Dead or Alive 6 producer and director Yohei Shimbori has stated that they couldn’t sell Dead or Alive Xtreme 3 in Europe or the Americas due to fan-service, and that’s why they had to tone things down for Dead or Alive 6.
In an interview with Twinfinite published on January 18th, 2019, Shimbori continues to reiterate that what was mentioned in the GNN article regarding the reduction of female clothing damage due to trying to make the game appealing to female gamers was a mistranslation. He tells Twinfinite…
“I never said that. The first thing I want to clarify is that nothing has been done specifically for female players. As a matter of fact, the female players I know would rather use sexy female characters in the game. The allegation that changes were made in consideration of the female audience is completely untrue.”
“There was also some mentioning of censorship from Sony, but I’d like to stress out again that there is no difference in content among all platform. Any rumors about censorship for Sony’s [platform] are not true. You know the franchise and you know me, so you probably knew that this was untrue, but people on social media read it and believed it, so it would be great if you could correct this.”
This came after the news spread about the segment from the GNN article that stated that Dead or Alive 6‘s clothing damage wasn’t going to be “excessive” for the perception of the female audience.
To quote the entire paragraph from the GNN interview, it stated…
“Regarding everyone’s interest in the clothing destruction mechanic, Yohei Shimbori said that they were taking into consideration the perception [of the game] from the female audience, so the clothing destruction wasn’t going to be extreme or excessive. Shimbori felt that perhaps that kind of feature was best played in a game that takes place in a nation with a southern island (Shimbori laughs). [GNN Editor’s note: This is referring to Dead or Alive Xtreme Beach Volleyball]”
Shimbori claimed that this was a mistranslation or that he was misunderstood. In a follow-up article he told One Angry Gamer that the toning down of the feature was due to the world trends, and not because of the female gamers.
Many gamers assumed that this was related to Sony’s censorship policies, but Shimbori has repeatedly stated that the toning down of fan-service was not in lieu of Sony’s censorship policies.
In the interview with Twinfinite Shimbori states that the toning down of the fan-service such as the costume breaks and clothing damage was so that the game could be sold in store across the U.S., and Europe…
“That being said, it is a fact that costume damage has been reduced. If we had extensive damage to the costumes to the point that characters are almost nude, it would become really hard to sell the game in certain territories. [Dead or Alive] Xtreme 3 is a good example. We weren’t able to sell it in Europe and in America.”
[…] “Some stores will actually refuse to sell the game, and this is really a big issue sales-wise. This is why we started small, but there are options to adjust it in the future. For now, we’re sticking to the minimum to be able to safely sell the game.”
This actually realigns with what the Facebook rep for the Dead or Alive page originally mentioned way back in 2015, where they said that the game would not be coming to the West due to the Social Justice feminism agenda that has become rampant in entertainment media, which castigates companies that feature sexy women in their movies, games, or media. The rep originally stated back on November 24, 2015…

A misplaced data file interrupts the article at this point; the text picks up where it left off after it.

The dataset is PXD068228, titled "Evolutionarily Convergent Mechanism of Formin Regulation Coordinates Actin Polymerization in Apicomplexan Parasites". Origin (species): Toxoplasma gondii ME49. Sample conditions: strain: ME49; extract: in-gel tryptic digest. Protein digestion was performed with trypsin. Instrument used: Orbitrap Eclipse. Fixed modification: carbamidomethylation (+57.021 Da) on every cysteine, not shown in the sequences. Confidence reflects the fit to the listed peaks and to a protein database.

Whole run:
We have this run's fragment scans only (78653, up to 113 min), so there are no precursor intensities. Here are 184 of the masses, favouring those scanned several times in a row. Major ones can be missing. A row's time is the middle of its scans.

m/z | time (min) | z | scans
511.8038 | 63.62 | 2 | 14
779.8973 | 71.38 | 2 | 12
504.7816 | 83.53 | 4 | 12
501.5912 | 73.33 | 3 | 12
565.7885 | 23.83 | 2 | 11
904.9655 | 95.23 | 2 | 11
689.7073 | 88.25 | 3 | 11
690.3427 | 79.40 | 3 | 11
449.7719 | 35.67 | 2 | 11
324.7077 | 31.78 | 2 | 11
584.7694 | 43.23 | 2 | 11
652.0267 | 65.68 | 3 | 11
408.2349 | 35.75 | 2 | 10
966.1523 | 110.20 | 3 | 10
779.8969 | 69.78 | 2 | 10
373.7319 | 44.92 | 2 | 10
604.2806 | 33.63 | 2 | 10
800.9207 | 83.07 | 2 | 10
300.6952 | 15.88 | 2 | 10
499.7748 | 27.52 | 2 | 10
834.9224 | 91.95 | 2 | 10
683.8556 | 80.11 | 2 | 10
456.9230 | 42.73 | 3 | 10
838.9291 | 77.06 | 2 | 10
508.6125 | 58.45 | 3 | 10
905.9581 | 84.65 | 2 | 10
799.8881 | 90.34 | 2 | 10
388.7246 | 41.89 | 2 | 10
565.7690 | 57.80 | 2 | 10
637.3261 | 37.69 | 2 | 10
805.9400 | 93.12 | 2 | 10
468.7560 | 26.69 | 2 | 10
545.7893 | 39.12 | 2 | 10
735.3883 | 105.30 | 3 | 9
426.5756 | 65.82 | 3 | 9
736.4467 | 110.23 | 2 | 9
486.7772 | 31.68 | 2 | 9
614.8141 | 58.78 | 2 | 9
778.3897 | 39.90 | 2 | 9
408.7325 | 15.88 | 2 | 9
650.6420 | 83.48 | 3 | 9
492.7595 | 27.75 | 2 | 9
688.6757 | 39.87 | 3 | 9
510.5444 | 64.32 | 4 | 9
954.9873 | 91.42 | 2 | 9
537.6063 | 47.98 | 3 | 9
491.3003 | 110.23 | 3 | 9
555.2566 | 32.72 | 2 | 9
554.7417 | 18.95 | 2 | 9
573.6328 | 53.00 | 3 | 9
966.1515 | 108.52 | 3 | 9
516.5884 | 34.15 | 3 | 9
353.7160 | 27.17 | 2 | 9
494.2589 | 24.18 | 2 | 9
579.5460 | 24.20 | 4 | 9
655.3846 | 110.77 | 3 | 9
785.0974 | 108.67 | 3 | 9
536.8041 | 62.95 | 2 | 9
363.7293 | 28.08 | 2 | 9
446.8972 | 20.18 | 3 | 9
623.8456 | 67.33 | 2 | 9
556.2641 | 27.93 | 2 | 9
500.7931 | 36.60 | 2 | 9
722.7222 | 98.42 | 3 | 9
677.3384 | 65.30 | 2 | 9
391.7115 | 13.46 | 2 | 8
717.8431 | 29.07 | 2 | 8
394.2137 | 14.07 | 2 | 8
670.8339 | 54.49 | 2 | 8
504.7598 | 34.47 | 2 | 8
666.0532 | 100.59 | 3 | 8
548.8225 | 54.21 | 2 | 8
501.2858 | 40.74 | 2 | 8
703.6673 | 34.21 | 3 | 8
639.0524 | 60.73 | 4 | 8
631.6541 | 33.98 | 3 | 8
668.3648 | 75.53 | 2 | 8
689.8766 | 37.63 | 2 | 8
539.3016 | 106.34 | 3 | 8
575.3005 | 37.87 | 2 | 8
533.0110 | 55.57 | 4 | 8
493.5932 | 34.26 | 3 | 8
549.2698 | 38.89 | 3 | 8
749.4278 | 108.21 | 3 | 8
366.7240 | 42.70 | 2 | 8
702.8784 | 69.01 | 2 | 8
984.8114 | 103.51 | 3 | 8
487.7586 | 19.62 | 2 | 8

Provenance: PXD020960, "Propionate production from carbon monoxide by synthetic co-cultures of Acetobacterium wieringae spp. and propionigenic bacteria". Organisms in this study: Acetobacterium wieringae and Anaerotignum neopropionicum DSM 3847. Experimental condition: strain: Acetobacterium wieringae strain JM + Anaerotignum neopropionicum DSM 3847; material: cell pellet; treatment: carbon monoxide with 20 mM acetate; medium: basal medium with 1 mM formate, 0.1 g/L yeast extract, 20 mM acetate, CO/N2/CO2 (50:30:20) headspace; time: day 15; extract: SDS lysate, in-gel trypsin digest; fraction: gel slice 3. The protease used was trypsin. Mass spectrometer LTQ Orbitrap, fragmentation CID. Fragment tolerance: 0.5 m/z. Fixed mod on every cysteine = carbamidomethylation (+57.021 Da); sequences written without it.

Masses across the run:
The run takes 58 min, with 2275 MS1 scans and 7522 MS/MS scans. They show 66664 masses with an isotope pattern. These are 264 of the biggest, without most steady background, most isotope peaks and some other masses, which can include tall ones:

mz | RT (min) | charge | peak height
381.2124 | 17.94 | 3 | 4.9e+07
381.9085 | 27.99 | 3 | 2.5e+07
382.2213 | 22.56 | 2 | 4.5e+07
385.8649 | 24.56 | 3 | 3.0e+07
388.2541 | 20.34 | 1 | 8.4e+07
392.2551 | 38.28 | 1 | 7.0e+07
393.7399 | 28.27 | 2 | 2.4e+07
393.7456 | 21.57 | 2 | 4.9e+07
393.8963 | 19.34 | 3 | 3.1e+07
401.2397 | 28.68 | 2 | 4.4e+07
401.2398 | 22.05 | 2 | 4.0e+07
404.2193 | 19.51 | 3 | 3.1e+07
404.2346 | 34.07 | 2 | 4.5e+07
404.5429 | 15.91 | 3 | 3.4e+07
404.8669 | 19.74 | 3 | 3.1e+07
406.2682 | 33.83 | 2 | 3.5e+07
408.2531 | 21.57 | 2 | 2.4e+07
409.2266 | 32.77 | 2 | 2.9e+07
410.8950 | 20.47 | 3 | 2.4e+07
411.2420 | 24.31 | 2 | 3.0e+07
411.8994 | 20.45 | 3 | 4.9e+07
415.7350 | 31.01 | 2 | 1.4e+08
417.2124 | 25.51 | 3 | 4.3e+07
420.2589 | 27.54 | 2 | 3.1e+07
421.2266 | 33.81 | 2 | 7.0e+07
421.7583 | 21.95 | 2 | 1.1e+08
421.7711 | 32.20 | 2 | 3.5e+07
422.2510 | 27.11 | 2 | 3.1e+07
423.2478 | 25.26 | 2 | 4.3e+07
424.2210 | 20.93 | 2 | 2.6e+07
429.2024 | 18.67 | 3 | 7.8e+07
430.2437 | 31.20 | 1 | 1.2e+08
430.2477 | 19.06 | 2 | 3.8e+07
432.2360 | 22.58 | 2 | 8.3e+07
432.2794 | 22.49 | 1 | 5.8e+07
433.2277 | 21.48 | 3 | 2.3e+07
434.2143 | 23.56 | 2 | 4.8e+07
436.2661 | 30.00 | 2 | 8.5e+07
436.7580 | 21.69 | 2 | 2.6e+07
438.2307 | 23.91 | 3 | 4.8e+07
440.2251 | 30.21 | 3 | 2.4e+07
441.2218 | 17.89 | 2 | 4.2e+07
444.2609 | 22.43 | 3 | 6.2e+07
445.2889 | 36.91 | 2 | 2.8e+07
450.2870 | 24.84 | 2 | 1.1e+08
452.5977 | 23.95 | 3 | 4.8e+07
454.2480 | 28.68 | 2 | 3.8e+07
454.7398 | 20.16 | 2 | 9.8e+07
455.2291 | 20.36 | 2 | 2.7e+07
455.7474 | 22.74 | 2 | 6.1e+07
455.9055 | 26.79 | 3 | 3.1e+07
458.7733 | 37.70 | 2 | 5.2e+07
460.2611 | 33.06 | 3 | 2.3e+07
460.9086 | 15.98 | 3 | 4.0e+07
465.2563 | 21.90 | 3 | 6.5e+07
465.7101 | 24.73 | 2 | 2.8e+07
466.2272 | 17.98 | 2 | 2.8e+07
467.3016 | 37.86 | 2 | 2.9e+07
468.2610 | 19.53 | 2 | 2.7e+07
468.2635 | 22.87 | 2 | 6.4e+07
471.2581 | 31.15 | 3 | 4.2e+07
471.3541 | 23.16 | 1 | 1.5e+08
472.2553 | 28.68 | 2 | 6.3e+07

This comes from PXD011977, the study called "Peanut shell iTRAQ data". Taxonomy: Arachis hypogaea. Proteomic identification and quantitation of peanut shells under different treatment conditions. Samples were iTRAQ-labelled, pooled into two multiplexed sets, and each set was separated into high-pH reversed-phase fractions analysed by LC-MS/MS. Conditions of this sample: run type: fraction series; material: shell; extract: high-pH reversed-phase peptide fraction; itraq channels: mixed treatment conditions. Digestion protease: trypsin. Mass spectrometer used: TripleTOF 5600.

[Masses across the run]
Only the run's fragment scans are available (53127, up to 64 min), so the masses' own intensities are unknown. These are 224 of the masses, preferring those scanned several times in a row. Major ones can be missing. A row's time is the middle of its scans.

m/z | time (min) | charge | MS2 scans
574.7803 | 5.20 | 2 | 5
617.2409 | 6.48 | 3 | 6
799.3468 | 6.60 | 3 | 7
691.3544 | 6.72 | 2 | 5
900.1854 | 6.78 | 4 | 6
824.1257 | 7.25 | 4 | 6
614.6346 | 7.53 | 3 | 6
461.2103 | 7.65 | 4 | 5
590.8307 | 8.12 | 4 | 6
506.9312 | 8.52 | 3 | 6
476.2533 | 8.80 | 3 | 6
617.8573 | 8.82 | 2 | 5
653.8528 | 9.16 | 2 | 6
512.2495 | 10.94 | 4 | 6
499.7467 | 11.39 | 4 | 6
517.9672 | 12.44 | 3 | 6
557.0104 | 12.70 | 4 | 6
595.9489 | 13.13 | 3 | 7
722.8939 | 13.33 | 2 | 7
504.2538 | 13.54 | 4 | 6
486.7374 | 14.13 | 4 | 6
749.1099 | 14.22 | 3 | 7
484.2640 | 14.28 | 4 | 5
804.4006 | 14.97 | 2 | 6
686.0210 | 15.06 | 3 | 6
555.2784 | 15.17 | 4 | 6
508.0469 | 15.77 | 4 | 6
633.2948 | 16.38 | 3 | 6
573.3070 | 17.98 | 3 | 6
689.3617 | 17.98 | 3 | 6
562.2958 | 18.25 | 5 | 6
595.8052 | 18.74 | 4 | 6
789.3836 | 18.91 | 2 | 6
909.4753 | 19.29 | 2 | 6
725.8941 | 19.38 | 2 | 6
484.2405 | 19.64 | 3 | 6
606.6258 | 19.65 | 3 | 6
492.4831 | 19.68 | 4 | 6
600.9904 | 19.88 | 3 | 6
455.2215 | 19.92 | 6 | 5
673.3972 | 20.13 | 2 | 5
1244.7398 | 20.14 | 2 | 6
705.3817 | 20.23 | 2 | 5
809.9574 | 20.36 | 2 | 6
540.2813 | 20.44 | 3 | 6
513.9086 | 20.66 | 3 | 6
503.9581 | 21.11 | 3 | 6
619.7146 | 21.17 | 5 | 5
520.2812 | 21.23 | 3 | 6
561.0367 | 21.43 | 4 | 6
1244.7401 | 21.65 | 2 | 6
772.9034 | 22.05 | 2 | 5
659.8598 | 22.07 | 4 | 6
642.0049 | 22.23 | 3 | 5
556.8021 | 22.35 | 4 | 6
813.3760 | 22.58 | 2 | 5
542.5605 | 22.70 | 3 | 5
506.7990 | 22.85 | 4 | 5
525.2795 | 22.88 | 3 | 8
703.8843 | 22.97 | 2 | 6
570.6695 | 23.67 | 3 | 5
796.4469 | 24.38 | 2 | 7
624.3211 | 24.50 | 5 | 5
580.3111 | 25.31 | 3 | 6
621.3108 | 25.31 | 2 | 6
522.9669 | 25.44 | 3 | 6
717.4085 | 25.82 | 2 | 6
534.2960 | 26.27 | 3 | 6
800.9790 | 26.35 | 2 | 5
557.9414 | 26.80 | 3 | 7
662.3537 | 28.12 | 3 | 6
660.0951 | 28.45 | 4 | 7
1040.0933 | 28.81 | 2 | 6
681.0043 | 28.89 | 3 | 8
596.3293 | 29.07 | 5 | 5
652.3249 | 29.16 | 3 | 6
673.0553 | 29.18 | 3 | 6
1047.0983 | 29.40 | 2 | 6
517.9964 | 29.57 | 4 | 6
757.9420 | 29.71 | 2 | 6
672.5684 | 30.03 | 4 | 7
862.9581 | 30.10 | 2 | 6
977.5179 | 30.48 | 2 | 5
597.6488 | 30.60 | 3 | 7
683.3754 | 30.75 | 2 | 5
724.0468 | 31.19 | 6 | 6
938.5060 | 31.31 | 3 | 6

“Do you know many issues happening in video game industry with regard to how to treat female in video game industry? We do not want to talk those things here. But certainly we have gone through in last year or two to come to our decision. Thank you.”
What the representative is referring to is the backlash that Koei Tecmo and Team Ninja suffered across a variety of major gaming websites that smeared the company for how the females were portrayed in Dead or Alive 5: Last Round. That iteration of the game came out earlier that year in 2015, and the media lambasted Team Ninja for the game, claiming that they “objectified” the characters and that it contained “needless fan service”.
Dead or Alive Xtreme 3, therefore, did not come out in the West when it released that following year in 2016. It did sell well through import shops like Play-Asia, though, managing to set records, as reported by DualShockers.
Dead or Alive Xtreme 3: Scarlet also won’t be coming to the West (but even then game journalists have repeatedly complained about the game), but it will be releasing uncensored on the Nintendo Switch. The PS4 version will be censored, however.
Regardless of what you think about the game or Shimbori, it’s rather obvious that it was true all along that the culture war spurred on by Social Justice Warriors was the culprit for Dead or Alive Xtreme 3 not releasing in the West. This is despite the fact that some media outlets tried to remove any implication that the game wasn’t coming to the West due to Social Justice Warriors.
Nevertheless, Dead or Alive Xtreme 3 not coming Westward had more to do with Koei Tecmo wanting to avoid criticism from SJWs in the media than the fact that stores wouldn’t sell the game, especially since stores have no problems selling GTA V and The Witcher 3, both of which contain far more lewd content than Dead or Alive Xtreme 3.
This still doesn’t change the fact that Dead or Alive 6 has been drastically toned down in comparison to some of the features made available in the most feature-complete version of Dead or Alive 5: Last Round.
Shimbori has stated that depending on the feedback and post-launch content plans, they could add some of those features back into the game.
Dead or Alive 6 launches on PC, PS4, and Xbox One in March.
(Thanks for the news tip Richard Pell)